So the foundational process is really this stage in which the DM must “thoughtfully place” the most important (largest?) treasures... and apparently this could be anything, as no further quantification of this advice is given. In fact, consider the following: in the random determination method, the vast majority of the treasure value is in the very rare, very high-value gems and jewelry. Compared to the overall “average” treasure there, any treasure with gems has double the expected value; and any treasure with jewelry has about ×20 the expected value. So if we take the quoted advice above in the most literal sense, then Gygax is recommending that the foundational DM-placed treasures represent anywhere between ×2 and ×20, or more, in gold value compared to the treasure that appear in the random table. It could legitimately be almost anything and still be in line with the rules-as-written.

What are some of your rules-of-thumb for quantifying the “most important treasures” and monsters in an OD&D dungeon?

Thursday, April 5, 2018

Cubical Dice Through the Ages

Small joke here: not a true "Through the Ages" post looking at various editions of D&D, but rather an actual academic study by professor Jelmer Eerkens on the changing shape, size, and design of cubical dice from antiquity to the modern day. Fascinating stuff. From the abstract:
Cubic dice were brought by the Romans to the Low Countries, and are found in small numbers at many archaeological sites dating to the last 2000 years. We report on a systematic analysis of 110 well-dated dice from the Netherlands, showing that shape, pip configuration, and pip style changed significantly for bone and antler dice from the Roman to the recent historical period. Dice predating 650 CE are highly variable in all attributes, those dating between 1100 and 1450 are highly standardized, and those post-dating 1450 CE are standardized for some attributes, such as symmetry and configuration, but variable for others, such as material type. There is also a major shift from “sevens” to “primes” and back to “sevens” pip configuration across these temporal windows, and pip style was simplified over time from a dot-ring-ring pattern to simple dots.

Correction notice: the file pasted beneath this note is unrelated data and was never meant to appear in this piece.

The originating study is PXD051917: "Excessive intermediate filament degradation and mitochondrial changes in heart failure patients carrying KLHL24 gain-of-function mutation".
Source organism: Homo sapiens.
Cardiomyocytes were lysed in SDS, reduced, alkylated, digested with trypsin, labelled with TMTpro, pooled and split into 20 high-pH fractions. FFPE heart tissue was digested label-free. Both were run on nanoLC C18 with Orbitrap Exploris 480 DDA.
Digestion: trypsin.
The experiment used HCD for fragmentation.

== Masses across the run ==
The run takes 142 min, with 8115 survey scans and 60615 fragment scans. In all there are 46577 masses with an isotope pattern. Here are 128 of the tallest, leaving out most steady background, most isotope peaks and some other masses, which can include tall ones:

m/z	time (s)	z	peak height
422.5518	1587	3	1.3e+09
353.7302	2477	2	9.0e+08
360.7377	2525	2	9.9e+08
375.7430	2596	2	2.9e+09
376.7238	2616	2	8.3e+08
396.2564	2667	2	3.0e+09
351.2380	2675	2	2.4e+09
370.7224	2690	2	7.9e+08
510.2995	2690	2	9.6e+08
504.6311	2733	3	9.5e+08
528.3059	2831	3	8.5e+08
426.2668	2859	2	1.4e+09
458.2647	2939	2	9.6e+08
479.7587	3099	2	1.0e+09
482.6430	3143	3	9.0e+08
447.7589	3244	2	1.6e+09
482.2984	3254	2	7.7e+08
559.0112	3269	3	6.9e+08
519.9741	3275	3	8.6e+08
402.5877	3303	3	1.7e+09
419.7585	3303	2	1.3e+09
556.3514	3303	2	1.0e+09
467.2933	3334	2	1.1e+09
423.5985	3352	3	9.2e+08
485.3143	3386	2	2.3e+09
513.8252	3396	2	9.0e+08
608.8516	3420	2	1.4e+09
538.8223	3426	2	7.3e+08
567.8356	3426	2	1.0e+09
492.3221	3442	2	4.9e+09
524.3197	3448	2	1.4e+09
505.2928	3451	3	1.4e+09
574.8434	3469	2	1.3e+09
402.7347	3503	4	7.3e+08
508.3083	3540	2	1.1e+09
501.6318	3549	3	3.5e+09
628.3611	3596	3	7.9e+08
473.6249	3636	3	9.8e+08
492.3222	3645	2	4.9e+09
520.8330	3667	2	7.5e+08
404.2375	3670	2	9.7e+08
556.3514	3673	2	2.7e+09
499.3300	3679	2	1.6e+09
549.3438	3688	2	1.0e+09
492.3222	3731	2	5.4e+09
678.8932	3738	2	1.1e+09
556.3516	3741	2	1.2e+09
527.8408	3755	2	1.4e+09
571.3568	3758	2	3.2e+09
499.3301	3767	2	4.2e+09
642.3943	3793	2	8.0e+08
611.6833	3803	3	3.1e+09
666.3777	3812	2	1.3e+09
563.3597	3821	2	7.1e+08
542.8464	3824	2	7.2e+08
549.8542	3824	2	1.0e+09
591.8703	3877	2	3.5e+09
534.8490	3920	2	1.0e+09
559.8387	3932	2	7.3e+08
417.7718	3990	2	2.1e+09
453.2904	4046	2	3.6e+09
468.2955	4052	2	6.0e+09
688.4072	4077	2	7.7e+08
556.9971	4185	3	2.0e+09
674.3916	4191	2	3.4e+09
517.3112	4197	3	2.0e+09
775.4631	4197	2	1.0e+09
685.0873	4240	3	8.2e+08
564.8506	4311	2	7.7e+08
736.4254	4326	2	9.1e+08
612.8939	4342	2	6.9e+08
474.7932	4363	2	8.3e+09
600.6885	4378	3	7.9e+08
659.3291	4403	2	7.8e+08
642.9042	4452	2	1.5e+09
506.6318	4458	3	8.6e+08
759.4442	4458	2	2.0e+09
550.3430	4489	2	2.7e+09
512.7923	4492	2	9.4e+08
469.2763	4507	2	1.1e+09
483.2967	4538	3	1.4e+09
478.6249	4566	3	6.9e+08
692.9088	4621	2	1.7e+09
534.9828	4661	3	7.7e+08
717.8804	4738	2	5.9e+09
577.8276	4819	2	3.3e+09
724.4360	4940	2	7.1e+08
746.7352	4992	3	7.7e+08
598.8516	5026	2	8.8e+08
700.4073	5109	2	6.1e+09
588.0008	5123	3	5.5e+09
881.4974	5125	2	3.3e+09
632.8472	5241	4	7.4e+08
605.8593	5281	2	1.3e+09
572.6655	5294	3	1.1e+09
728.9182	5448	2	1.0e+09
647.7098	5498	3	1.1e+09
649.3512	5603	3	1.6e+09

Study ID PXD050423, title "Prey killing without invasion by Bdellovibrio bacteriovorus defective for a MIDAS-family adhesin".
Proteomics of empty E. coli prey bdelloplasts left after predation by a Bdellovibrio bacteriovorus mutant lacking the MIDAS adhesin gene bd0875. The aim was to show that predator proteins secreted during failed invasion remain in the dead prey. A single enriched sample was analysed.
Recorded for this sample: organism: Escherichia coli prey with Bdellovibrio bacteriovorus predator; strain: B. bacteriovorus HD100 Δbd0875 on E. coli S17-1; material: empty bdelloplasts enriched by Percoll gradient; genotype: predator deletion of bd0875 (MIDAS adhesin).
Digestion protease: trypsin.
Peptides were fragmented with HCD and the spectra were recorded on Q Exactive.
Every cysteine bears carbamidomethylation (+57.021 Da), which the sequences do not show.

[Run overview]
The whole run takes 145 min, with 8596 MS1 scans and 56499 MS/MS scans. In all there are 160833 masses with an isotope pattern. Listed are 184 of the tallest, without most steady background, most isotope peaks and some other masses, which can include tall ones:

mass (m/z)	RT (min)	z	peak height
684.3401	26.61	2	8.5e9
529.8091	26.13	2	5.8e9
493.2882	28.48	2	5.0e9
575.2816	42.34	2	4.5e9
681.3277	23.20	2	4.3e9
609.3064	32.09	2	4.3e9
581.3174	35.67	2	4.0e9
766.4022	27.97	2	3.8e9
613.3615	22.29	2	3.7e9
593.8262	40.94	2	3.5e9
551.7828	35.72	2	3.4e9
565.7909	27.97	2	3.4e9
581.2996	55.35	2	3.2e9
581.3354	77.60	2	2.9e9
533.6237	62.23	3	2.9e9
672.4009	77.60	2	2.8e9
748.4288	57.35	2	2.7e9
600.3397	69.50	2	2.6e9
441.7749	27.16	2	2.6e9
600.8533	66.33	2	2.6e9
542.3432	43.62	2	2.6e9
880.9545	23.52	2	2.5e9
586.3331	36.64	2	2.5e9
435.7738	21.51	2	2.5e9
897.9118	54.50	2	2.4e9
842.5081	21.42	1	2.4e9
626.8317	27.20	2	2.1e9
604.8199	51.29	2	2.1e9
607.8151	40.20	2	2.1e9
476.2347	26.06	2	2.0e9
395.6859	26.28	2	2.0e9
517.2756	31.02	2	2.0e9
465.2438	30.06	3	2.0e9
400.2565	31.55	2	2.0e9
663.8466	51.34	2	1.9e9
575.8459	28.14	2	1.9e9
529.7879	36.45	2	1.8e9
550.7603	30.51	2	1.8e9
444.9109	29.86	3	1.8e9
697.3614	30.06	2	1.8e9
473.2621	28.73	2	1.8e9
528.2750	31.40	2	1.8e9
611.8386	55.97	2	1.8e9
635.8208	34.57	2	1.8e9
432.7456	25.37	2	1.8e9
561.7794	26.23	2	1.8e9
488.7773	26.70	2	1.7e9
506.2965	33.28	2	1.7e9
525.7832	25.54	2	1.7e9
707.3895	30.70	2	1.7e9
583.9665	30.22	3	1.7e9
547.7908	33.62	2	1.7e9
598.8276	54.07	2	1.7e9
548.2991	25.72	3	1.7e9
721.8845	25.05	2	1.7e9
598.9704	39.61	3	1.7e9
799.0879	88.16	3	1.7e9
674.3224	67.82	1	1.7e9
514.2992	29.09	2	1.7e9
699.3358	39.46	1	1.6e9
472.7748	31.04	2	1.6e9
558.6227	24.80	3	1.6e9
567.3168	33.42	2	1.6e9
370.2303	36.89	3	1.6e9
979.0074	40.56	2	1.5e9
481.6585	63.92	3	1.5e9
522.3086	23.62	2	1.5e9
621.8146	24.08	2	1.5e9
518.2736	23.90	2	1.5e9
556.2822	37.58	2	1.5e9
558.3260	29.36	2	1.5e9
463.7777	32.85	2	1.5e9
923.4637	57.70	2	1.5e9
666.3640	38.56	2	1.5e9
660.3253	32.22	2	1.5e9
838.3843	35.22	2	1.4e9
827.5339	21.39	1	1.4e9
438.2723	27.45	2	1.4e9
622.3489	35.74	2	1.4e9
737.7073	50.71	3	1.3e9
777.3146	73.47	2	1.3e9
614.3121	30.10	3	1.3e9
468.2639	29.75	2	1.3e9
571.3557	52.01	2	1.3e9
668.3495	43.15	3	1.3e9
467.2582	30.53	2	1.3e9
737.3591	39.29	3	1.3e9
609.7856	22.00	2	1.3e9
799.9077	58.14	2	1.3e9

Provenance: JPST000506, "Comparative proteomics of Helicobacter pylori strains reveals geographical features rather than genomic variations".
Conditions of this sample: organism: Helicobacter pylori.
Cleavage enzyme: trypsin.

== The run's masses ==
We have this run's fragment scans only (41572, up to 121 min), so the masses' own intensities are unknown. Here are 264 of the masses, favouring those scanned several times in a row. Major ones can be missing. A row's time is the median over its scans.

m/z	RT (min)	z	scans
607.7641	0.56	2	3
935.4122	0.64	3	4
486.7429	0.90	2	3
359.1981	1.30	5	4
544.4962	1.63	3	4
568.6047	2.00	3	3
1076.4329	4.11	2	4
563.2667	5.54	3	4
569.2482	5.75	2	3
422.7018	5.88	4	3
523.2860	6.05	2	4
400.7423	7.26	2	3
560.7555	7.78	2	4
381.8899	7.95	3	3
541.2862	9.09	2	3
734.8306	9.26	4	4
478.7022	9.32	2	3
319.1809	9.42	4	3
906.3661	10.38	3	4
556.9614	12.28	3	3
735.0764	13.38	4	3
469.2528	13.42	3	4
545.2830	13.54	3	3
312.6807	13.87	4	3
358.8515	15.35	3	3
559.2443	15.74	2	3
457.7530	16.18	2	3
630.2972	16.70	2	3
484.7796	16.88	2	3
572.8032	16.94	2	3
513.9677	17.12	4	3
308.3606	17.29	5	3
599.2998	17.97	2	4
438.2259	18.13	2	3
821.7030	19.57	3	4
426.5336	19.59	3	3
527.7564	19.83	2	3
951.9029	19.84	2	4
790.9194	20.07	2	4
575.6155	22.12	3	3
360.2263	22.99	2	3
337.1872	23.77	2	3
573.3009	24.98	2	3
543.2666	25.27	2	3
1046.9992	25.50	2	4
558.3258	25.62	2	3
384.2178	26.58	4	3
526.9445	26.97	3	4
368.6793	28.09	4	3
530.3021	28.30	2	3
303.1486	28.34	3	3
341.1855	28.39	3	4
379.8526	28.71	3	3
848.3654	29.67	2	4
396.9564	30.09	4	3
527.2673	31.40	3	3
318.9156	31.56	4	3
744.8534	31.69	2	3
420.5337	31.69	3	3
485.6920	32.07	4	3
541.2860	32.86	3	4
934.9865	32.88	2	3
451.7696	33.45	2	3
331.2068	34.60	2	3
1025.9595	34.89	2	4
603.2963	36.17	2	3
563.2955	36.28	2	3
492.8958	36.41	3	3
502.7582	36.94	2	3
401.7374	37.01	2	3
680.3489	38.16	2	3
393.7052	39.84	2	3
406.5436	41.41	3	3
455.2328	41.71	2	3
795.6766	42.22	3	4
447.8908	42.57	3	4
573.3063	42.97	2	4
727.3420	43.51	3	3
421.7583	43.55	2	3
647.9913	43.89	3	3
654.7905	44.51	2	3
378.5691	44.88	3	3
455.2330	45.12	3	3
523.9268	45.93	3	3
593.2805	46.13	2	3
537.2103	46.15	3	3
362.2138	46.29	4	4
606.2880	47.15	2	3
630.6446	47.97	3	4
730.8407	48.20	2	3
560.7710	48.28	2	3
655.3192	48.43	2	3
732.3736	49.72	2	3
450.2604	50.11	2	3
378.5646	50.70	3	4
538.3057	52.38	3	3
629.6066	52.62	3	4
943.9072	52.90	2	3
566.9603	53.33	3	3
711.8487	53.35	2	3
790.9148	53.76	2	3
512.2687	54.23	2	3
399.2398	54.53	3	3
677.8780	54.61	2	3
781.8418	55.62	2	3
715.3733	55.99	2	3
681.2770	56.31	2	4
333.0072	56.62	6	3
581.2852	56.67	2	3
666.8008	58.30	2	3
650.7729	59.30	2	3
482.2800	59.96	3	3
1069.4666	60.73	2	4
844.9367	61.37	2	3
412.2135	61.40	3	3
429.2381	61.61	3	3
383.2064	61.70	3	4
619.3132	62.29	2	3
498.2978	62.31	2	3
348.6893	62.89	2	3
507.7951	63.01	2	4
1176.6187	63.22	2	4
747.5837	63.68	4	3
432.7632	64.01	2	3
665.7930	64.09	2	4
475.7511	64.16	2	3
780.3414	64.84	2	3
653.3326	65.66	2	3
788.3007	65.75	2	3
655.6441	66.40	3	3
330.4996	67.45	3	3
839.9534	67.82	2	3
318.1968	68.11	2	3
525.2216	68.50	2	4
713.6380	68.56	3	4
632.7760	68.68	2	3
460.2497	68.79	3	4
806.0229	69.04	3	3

(Hat tip: Jon Miller.)

Monday, April 2, 2018

On the Clock

For your consideration: I've fallen into a thing with wandering monster checks in my recent games, that I've never seen anyone else do. I broadly assume that adventurers are exploring a dungeon in real-time (however long they take to decide and interact with me), and time the wandering monster checks with my watch, every 15 minutes. In fact, I'll even tell the players exactly how much time to the next check on occasion. Checks themselves are rolled in the open; standard 1 in 6 chance. (Checks are waived while in combat mode; this can be adjusted to taste, but I like the simplicity.)

The reason I'm doing this is to combat my own cognitive biases about perception of time as the DM. We're all familiar with the advice that if the action drags, the DM can start rolling dice as a random encounter threat (possibly real or vacuous) to hasten the action. For example, DMG p. 97 cautions about a "boring session", and suggests, "Mocking their over-cautious behavior as near cowardice, rolling huge handfuls of dice... might suffice."

But the problem with that is that the DM's perception of "boring" may not be exactly the same as the players'. If the players are deeply engaged with strategizing and planning, or character role-playing if that's what they like, or whatever, then perhaps that's not so bad a thing after all. While I want to be hospitable and support all of that, I'm just a bit suspicious that my own sense of time might be different while I'm not on the critical path of the action. And I don't want to prioritize my own sense of what the pace should be over everyone else's.

So, keeping the wandering checks (such that there's a legitimate pressure to use time wisely and proceed forward at some positive pace), but putting them on a strict clock (so as to make the pacing objective and not tainted by the DM's sense of time), seems to feel very nice right at the moment. This is a very "gamey" strategy, in line with my tendency to make almost all dice rolls in the open, to try to make the mechanics as transparent as possible, etc., and likely not suited for "deep narrative storytelling" type style. But if you're reading this blog, that latter description probably doesn't apply to you anyway. Consider it for a session and tell us how it feels.